The Definition of a Civilian in Latin America and the United States
The term civilian refers to any person who is not a member of the armed forces. A civillian is not a military person, and the presence of non-civilians in the civilian population does not alter the civilian character of the group. A country’s civil law code protects the civilian population against any military operation. The use of civilian in civil law has led to a wide variety of laws, from international humanitarian law to international human rights laws.
The status of a civilian is ambiguous. While state armed forces are considered a type of civilian, the status of armed opposition groups is unclear. Colombia’s military manual defines a person as a civilian if they do not engage in hostilities. Most manuals define civilians negatively in relation to the armed forces and combatants, but remain silent about the status of armed opposition groups. In practice, however, most manuals define armed opposition groups as civilians.
In Colombia, for example, the military manual identifies armed opposition groups as civilians. Despite the definition in the military manual, practice is unclear. While the legal position is clear, the military classification of armed opposition groups as civilians is more ambiguous. The status of armed opposition groups is not outlined in the Colombian manual. It is unclear whether armed opposition organizations are considered civilians or not. They are not considered a member of the allied governing body and are not considered civilians.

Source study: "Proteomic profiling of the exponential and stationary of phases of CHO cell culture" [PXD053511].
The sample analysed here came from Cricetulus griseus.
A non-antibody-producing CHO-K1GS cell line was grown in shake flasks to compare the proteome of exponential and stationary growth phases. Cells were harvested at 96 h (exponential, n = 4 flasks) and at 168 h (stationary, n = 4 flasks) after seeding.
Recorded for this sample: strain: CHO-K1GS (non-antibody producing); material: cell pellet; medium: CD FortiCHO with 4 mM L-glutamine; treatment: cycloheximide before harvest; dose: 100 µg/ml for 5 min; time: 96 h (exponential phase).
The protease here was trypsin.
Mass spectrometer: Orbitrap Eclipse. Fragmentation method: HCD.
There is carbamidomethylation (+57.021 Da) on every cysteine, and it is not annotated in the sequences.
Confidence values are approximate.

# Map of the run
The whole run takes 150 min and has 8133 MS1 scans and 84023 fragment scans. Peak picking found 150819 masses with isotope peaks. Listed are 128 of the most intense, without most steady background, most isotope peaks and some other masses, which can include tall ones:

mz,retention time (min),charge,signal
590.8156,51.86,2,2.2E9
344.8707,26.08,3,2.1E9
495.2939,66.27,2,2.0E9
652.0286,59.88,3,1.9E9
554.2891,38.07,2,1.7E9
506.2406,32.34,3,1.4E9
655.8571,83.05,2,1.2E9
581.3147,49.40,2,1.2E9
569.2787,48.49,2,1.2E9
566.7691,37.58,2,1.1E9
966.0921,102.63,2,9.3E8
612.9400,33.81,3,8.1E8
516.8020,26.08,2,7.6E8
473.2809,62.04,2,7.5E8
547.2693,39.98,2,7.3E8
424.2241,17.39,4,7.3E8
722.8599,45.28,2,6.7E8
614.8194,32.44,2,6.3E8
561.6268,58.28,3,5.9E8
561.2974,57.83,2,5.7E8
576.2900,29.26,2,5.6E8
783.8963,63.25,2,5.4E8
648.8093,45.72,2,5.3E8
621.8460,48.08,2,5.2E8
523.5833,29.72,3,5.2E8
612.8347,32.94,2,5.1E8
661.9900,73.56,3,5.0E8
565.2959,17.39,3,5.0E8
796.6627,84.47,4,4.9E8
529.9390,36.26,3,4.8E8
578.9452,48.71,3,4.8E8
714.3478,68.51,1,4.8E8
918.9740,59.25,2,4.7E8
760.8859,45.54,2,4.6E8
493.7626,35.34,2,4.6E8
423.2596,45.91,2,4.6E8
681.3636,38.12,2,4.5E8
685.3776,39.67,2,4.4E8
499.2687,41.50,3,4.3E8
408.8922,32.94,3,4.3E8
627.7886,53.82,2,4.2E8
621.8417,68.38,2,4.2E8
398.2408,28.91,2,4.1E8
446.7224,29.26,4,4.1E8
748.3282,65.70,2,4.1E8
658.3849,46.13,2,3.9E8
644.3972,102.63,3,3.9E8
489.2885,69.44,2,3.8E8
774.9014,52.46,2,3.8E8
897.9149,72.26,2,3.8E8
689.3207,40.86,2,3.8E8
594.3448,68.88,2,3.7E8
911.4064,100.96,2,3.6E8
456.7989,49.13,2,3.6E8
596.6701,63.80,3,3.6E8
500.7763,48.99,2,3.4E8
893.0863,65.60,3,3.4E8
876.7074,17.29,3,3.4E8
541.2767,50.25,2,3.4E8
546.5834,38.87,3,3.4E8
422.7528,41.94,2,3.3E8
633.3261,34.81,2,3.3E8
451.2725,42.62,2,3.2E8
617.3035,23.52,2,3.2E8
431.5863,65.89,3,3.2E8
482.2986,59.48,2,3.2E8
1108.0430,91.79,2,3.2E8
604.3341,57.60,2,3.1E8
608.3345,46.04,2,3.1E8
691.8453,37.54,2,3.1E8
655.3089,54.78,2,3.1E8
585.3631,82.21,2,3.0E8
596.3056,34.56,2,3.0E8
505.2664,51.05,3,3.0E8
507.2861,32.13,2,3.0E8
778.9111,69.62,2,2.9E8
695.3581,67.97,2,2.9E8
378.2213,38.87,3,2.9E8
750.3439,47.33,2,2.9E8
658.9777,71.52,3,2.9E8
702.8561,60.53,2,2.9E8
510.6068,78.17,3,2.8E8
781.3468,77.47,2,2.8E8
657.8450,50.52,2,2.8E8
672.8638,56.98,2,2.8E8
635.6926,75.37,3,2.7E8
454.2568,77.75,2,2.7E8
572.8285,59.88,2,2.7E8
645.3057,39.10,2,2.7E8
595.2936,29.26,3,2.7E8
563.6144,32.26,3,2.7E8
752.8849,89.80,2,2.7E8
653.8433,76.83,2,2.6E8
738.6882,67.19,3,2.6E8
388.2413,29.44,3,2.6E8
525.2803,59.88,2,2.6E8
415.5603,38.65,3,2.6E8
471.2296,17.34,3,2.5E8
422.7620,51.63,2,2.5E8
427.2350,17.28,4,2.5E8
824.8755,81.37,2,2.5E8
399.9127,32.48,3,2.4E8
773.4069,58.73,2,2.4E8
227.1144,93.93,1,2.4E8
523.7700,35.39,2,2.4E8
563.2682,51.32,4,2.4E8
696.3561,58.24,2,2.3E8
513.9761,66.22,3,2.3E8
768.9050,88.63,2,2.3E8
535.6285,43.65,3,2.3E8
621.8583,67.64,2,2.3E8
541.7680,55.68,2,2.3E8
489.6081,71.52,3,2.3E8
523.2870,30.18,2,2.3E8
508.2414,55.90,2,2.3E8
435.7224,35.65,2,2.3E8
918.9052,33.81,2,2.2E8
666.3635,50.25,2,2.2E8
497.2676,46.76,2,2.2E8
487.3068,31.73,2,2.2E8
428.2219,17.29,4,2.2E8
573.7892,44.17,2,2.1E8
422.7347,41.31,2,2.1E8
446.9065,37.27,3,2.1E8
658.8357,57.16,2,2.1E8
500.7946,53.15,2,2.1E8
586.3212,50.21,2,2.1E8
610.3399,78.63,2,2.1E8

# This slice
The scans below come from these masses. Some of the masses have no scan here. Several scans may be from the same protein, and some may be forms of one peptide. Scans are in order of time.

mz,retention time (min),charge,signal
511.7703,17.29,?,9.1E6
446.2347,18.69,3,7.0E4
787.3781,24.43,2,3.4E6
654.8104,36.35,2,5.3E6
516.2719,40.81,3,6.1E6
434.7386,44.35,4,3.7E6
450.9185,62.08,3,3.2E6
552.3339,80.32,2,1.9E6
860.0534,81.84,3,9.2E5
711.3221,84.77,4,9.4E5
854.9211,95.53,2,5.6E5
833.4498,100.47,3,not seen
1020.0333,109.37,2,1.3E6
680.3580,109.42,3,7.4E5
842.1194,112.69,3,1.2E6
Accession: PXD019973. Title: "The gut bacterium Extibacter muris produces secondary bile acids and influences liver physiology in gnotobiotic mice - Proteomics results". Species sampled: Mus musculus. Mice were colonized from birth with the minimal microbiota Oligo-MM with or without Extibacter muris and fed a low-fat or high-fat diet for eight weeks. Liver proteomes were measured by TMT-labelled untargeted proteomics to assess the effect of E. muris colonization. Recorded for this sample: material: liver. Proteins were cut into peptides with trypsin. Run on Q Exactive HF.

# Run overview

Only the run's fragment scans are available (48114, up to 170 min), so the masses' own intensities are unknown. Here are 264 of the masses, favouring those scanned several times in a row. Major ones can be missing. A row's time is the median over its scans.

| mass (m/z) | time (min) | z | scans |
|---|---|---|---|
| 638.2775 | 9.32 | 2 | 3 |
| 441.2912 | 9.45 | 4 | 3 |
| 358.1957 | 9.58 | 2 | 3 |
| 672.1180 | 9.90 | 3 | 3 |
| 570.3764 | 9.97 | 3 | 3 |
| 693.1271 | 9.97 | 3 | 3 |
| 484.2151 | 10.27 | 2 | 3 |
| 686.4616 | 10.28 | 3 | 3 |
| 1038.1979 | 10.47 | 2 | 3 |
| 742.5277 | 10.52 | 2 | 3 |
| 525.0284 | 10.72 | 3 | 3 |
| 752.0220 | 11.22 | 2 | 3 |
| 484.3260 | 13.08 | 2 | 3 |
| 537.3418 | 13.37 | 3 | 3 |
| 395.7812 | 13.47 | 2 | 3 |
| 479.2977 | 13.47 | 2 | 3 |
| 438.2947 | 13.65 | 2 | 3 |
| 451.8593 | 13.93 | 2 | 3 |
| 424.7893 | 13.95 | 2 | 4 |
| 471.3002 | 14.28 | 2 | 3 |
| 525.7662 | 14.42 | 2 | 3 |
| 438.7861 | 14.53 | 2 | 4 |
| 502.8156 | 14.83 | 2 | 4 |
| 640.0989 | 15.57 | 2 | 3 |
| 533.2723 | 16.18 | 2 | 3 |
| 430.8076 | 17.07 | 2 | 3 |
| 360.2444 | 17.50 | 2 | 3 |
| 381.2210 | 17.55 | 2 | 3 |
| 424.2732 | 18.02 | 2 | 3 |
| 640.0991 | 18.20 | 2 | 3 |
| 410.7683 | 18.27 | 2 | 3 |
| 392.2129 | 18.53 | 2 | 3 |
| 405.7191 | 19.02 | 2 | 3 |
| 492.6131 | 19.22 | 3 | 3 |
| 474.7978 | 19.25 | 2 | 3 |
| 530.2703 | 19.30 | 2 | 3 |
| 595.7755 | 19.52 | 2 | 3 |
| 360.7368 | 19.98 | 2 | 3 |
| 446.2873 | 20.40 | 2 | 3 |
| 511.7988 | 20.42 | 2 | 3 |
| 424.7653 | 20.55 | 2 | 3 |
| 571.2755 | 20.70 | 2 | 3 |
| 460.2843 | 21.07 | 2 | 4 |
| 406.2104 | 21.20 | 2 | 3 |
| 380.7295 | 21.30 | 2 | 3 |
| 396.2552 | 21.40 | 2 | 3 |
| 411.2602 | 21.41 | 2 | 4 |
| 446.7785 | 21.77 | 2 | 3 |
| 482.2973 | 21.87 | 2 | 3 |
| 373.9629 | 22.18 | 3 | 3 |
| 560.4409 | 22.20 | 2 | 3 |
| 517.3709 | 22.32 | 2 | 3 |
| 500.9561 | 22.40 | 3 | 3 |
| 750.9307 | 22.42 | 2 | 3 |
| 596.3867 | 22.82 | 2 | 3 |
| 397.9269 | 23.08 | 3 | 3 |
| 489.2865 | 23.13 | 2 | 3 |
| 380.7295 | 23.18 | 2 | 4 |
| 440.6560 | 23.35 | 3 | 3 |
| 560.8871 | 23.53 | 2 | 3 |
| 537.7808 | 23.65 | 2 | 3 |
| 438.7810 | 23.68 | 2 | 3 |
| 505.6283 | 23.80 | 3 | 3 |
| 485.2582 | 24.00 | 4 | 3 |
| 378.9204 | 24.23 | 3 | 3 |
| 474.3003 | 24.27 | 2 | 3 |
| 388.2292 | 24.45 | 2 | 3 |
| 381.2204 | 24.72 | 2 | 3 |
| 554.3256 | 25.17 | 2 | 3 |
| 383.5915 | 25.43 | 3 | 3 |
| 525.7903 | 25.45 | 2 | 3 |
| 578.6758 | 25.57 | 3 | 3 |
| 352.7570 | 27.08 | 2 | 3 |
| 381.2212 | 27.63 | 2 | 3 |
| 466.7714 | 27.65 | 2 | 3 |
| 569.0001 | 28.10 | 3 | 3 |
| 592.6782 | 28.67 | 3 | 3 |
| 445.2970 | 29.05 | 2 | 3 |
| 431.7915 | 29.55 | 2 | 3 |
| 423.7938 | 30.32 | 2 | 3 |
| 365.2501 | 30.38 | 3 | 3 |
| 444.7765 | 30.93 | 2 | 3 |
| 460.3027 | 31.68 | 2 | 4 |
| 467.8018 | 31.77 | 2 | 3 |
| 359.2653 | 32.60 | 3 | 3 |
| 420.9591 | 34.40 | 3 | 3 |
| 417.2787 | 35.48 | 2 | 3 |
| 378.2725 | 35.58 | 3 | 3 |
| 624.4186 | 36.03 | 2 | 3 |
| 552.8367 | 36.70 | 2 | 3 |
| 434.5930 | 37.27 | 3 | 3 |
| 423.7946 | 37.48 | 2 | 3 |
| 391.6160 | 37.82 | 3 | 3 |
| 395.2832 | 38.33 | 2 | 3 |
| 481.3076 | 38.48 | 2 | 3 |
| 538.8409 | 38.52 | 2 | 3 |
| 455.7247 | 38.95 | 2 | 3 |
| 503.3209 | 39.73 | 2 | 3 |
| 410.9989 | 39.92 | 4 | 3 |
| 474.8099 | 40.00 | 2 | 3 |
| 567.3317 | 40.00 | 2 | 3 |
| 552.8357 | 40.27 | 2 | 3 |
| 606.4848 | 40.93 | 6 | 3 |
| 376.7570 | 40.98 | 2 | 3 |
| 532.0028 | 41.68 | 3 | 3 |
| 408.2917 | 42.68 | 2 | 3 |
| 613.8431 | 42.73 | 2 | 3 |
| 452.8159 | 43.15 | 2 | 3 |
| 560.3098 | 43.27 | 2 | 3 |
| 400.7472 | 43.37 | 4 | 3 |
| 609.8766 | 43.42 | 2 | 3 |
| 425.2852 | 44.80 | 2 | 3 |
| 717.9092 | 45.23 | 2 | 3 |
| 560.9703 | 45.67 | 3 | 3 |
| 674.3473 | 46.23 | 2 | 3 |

In the United States, state armed forces and armed opposition groups are not considered civilians. Although there are some cases where a civilian is not a member of a military force, the legal definition of a civilian is vague. During war, civilians are regarded as civilians. They are able to engage in military operations without being deemed combatants. This is the norm for the United States. A war is not a civil conflict unless it is a declaration of war.
In Colombia, state armed forces are not regarded as civilians. The status of armed opposition groups is not clear in practice. According to the military manual, a civilian is anyone who does not participate in hostilities or fight. It is not necessary that armed opposition groups be considered a part of a conflict to be a civilian. It is the law of the land in which a person lives. The people who live in an armed community are called a “civilian.”
In Colombia, state armed forces are not considered civilians. In the US, armed opposition groups are also not considered to be civilians. The distinction between a civilian and a combatant in an armed conflict is murky in practice. In addition to referring to combatants and armed groups as civilians, a conflicting party may not consider a combatant a civilian. The distinction between the two is an important one in a civil war.